On a recent bright, cold morning, dancer Aparna Ramaswamy stepped into her company’s airy studio on Lake Street in south Minneapolis. As she rehearsed “They Rose at Dawn,” her most important solo show to date, she filled the room with power and energy.
Her face had the serenity of Mona Lisa, while her feet, decked with ankle bells, laid down a volley of stomps. Her mother, accompanying her on percussion, struggled to keep up. “Aparna keeps going faster and faster,” Ranee Ramaswamy said.
Chalk it up to confidence and passion, traits that have won Aparna Ramaswamy admirers across the country.
Minnesota fans finally will get to see “Dawn” on Friday and Saturday at the Cowles Center in downtown Minneapolis. The show made audiences and critics swoon when it premiered in New York City in October, with the New York Times gushing over her “impeccable technique and incandescent beauty.”
For most of her life, Aparna Ramaswamy, 40, and her mother have been artistic partners. They are co-artistic directors of Ragamala Dance Company, which has become the nation’s leading purveyor of Bharatanatyam dance, the millennia-old Indian style that has the same roots as yoga.
But with “Dawn,” her first full-length solo show in three years, Ramaswamy is stepping out and owning the spotlight.
“This is part of my evolution as an artist,” she said. “Every step to me is a challenge and a responsibility. And as someone who takes everything very seriously, this is a major step.”
“They Rose at Dawn” is anchored in Bharatanatyam’s ancient themes of humans seeking to connect with the divine.
The dance form arose in ancient Tamil temples and was often paired with poetry and music to celebrate beauty and fire. Over the centuries it developed a set of gestures and a movement vocabulary that Ramaswamy and her family — including younger sister Ashwini — express with lyrical authority onstage.
“Dawn” celebrates female energy and force, said Aparna Ramaswamy, who did most of the choreography. “I was interested in exploring ideas of cultural transmission, and how women carry our rituals and culture.”
The opening section pays homage to the feminine in a divine state. Ramaswamy depicts Devi, the beautiful, fearsome and benevolent Hindu goddess who takes many forms. “She embodies the intimate and the infinite.”
That is followed by a “Varnam,” a type of Bharatanatyam dance done in tribute to Ramaswamy’s teacher, Alarmel Valli, who choreographed the piece. Ramaswamy has been studying with her since she was 8.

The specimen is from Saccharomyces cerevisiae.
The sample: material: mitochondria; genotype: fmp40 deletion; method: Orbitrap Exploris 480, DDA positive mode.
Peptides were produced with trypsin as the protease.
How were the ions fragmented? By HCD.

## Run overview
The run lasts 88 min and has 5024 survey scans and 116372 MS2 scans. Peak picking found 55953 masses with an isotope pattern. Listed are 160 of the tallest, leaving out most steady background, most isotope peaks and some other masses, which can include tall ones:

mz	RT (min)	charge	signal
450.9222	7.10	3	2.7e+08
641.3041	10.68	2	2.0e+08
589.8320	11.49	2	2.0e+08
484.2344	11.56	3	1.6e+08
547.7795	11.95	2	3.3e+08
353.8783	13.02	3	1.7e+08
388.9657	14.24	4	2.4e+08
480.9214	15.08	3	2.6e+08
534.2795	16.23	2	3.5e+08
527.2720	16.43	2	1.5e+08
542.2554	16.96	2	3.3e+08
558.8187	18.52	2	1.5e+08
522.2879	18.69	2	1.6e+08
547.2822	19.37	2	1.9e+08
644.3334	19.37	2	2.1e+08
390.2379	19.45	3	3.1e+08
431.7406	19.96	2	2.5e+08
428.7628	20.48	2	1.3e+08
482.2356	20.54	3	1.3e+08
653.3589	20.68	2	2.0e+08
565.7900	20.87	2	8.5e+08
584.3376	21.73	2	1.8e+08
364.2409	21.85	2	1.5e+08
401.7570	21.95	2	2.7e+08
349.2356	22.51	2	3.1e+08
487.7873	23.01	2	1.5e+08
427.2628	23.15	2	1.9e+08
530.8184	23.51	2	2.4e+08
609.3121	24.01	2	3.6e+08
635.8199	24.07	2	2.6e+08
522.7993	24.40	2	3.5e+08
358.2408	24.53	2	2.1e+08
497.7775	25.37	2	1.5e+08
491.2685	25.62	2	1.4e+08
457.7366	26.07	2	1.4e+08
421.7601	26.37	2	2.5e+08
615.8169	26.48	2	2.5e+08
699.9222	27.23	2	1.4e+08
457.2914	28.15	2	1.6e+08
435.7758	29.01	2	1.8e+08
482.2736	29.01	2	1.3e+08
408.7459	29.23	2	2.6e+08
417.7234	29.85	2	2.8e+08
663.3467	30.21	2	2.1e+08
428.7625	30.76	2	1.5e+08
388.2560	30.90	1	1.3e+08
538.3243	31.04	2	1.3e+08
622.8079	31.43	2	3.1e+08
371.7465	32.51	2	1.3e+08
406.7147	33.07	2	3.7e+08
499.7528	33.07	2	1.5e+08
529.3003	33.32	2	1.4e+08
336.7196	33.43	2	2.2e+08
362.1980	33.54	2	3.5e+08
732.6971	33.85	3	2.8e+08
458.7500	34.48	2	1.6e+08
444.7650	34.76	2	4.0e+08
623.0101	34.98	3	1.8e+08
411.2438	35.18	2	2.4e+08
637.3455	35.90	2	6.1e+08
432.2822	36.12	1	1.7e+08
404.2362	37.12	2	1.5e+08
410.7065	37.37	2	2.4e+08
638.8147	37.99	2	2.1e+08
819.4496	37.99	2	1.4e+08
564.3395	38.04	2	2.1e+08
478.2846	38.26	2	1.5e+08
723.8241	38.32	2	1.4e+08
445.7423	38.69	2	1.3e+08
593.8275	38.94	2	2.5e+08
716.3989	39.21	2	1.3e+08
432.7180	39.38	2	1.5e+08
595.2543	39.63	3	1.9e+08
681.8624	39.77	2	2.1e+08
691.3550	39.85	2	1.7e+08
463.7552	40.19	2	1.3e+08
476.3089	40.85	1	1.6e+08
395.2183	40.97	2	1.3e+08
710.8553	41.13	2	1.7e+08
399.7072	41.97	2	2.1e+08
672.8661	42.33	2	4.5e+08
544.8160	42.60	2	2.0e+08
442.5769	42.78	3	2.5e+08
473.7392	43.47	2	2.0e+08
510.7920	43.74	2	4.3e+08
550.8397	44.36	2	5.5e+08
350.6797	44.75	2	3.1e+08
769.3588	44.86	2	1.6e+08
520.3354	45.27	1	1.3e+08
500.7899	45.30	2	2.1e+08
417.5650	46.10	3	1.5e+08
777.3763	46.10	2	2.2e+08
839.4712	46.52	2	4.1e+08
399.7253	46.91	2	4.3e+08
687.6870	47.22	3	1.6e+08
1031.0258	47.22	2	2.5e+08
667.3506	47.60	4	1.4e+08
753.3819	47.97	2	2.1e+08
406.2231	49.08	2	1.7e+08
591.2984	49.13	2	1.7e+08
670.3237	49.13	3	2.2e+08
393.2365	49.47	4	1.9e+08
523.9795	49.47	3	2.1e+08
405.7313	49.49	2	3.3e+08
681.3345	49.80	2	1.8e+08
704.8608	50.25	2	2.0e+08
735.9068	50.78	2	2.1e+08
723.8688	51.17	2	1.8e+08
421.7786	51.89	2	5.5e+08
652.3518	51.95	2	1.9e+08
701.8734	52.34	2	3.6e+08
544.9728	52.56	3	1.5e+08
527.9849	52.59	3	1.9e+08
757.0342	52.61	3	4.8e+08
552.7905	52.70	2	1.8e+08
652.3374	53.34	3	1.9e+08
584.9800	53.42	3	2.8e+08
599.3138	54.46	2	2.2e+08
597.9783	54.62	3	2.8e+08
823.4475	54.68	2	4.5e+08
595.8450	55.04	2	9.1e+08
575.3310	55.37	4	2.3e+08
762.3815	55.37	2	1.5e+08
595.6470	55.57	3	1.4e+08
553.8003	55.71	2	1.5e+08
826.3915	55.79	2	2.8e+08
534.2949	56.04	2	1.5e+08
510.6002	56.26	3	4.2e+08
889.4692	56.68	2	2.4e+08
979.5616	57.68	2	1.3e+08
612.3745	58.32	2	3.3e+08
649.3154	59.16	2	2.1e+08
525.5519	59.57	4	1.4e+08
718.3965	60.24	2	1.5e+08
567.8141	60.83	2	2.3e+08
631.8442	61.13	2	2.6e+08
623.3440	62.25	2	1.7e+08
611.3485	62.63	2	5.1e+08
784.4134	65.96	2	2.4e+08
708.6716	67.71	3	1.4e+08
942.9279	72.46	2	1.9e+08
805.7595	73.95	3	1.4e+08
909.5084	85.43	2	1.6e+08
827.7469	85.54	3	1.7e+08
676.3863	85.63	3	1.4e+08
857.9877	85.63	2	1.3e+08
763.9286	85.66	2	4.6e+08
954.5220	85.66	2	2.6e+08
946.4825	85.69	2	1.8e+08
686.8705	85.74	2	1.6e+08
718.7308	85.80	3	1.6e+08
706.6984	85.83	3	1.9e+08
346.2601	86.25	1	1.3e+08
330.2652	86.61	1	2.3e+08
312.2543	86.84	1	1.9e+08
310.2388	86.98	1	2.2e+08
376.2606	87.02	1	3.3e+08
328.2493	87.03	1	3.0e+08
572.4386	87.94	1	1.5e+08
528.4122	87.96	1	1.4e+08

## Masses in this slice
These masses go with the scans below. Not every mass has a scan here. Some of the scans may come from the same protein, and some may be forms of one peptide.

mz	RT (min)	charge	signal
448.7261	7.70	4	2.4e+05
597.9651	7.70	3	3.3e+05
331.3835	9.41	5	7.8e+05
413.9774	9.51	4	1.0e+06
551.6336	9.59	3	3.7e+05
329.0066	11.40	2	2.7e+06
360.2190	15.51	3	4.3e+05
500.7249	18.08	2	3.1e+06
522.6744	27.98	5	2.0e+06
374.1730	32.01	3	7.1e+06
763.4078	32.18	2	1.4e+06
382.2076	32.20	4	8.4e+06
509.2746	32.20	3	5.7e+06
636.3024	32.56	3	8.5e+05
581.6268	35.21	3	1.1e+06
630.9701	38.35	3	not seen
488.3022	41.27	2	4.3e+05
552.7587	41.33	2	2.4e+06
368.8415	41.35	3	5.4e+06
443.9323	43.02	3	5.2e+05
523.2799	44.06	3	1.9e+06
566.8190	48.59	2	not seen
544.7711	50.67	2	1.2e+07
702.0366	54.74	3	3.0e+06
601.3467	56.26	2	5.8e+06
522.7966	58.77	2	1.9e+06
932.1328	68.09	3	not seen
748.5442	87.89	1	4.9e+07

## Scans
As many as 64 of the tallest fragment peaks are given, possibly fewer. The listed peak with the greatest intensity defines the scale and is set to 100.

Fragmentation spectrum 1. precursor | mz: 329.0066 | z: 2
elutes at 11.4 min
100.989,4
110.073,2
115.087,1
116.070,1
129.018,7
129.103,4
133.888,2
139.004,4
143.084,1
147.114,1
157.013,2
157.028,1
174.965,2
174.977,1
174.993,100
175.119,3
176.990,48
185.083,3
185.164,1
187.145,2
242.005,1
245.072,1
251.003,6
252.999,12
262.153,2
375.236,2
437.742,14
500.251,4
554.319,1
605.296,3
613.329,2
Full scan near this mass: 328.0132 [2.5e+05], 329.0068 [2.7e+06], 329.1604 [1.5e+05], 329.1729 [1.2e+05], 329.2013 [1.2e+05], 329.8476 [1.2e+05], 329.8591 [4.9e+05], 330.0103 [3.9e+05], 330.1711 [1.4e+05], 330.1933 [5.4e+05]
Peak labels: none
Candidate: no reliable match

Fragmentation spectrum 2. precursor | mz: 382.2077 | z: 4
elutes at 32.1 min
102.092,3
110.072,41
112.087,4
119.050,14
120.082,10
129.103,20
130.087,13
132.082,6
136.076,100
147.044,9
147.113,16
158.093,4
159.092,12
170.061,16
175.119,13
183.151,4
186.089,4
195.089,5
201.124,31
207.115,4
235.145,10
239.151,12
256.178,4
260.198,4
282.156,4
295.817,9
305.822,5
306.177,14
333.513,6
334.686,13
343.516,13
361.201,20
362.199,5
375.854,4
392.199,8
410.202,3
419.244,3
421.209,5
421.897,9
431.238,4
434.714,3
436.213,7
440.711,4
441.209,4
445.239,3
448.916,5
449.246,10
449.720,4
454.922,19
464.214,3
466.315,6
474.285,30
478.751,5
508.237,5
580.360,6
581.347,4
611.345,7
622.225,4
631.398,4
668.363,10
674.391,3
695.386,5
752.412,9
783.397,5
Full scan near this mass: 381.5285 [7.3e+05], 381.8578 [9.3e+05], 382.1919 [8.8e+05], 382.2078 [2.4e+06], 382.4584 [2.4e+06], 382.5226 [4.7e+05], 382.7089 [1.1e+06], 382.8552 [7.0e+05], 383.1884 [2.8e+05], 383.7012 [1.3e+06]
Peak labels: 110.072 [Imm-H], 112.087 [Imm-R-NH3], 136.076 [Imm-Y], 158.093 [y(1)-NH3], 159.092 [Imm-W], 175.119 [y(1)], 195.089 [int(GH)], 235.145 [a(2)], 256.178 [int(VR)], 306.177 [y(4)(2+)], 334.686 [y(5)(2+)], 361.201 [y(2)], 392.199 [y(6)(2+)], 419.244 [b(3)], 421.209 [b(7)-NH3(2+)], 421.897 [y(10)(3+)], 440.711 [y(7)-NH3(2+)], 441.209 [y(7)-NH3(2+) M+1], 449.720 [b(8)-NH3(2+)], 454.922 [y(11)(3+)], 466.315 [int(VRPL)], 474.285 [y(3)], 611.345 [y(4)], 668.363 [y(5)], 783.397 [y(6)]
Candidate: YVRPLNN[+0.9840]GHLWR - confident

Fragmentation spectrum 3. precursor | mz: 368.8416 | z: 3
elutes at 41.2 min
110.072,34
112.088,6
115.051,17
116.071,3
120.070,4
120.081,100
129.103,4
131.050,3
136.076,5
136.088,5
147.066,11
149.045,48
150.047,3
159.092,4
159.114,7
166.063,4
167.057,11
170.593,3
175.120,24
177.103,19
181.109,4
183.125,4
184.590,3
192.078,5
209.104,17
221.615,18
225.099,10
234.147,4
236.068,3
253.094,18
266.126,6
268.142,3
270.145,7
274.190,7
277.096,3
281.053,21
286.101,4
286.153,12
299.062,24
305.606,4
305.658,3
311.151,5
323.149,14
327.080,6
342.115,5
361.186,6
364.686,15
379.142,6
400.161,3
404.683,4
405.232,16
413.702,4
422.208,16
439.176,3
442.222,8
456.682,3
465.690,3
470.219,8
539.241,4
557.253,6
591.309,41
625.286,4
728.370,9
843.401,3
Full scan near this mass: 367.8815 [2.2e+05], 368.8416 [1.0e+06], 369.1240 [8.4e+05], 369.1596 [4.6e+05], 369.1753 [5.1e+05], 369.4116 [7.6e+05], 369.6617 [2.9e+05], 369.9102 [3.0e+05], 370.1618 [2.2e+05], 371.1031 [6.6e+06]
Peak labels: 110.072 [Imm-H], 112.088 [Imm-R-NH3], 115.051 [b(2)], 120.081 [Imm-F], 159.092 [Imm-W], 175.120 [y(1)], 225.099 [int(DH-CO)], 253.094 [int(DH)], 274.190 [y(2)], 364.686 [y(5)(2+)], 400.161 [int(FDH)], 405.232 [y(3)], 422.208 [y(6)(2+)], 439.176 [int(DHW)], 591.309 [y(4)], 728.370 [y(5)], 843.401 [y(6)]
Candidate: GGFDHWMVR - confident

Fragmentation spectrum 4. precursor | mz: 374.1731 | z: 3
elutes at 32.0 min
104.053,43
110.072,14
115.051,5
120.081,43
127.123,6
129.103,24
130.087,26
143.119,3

Next up is “Two Scenes From the Mullai Tinai,” a nature-set piece with poetry that includes themes of motherhood. “Dawn” ends with a joyous finale.
Ramaswamy, known for her technique, precision and commanding rhythm, said that whatever praise accrues to her belongs to the dance itself, which can transform a person’s mood.
“Really, Bharatanatyam is form that gives joy, that gives you release,” she said as sweat dripped through her makeup following a rehearsal. “I might be having a bad day, but as soon as I start [dancing], it transforms my moods, my feeling.
“People don’t have to know what any of the gestures mean as long as they can feel what we’re feeling,” she said. “Sure, they can read about it in the program, but that’s not necessary for them to understand a mother’s joy.”
The mother of twin boys (age 6), Ramaswamy has done full-length solo shows before, including “Sannidhi (Sacred Space),” which she took to New York in 2013. What’s new about “Dawn” is that it gives her more of a chance to interpret the form in a contemporary way.
In essence, “Dawn,” which she will take on a 12-city national tour after the Twin Cities (and to Hawaii next winter), extends the Ramaswamy brand.
A different vision
When Ranee Ramaswamy started Ragamala 23 years ago, she saw it as a way to root herself in a tradition with a storied history and to give her daughters a sense of cultural connection. Neither the dance company, nor much of her life, fit with what was expected of her.
“My father was a medical doctor, but he visited a seer who saw different things for my future — a different profession, a son and a daughter instead of my two beautiful girls,” she said. “Oh, well.”
She raised her daughters differently, giving them the space to explore and to become what they wished.
Aparna took to Bharatanatyam immediately. Ashwini branched out on her own, including working as a publicist in New York for five years. But she’s returned to the fold, and fiercely, winning critical praise of her own. (She will have her own solo show this year.)
One aspect of Ranee Ramaswamy’s upbringing that has stayed with her is a tireless work ethic that has reaped rewards. Ragamala, which recently performed in India and Dubai, has become the nation’s foremost Bharatanatyam company. She was appointed by the president to sit on the National Council on the Arts.
Her example has influenced her children. Aparna Ramaswamy is known to rehearse as early as 7 a.m. (“They Rose at Dawn,” for real.)
Being global means the company isn’t home much. Yet “everything we do springs from here,” Aparna Ramaswamy said. “We feel lucky to be able to bring things to this place where we have all our support systems, where we have been able to grow, develop and expand.”
In other words, the show is a metaphor for the company’s new day.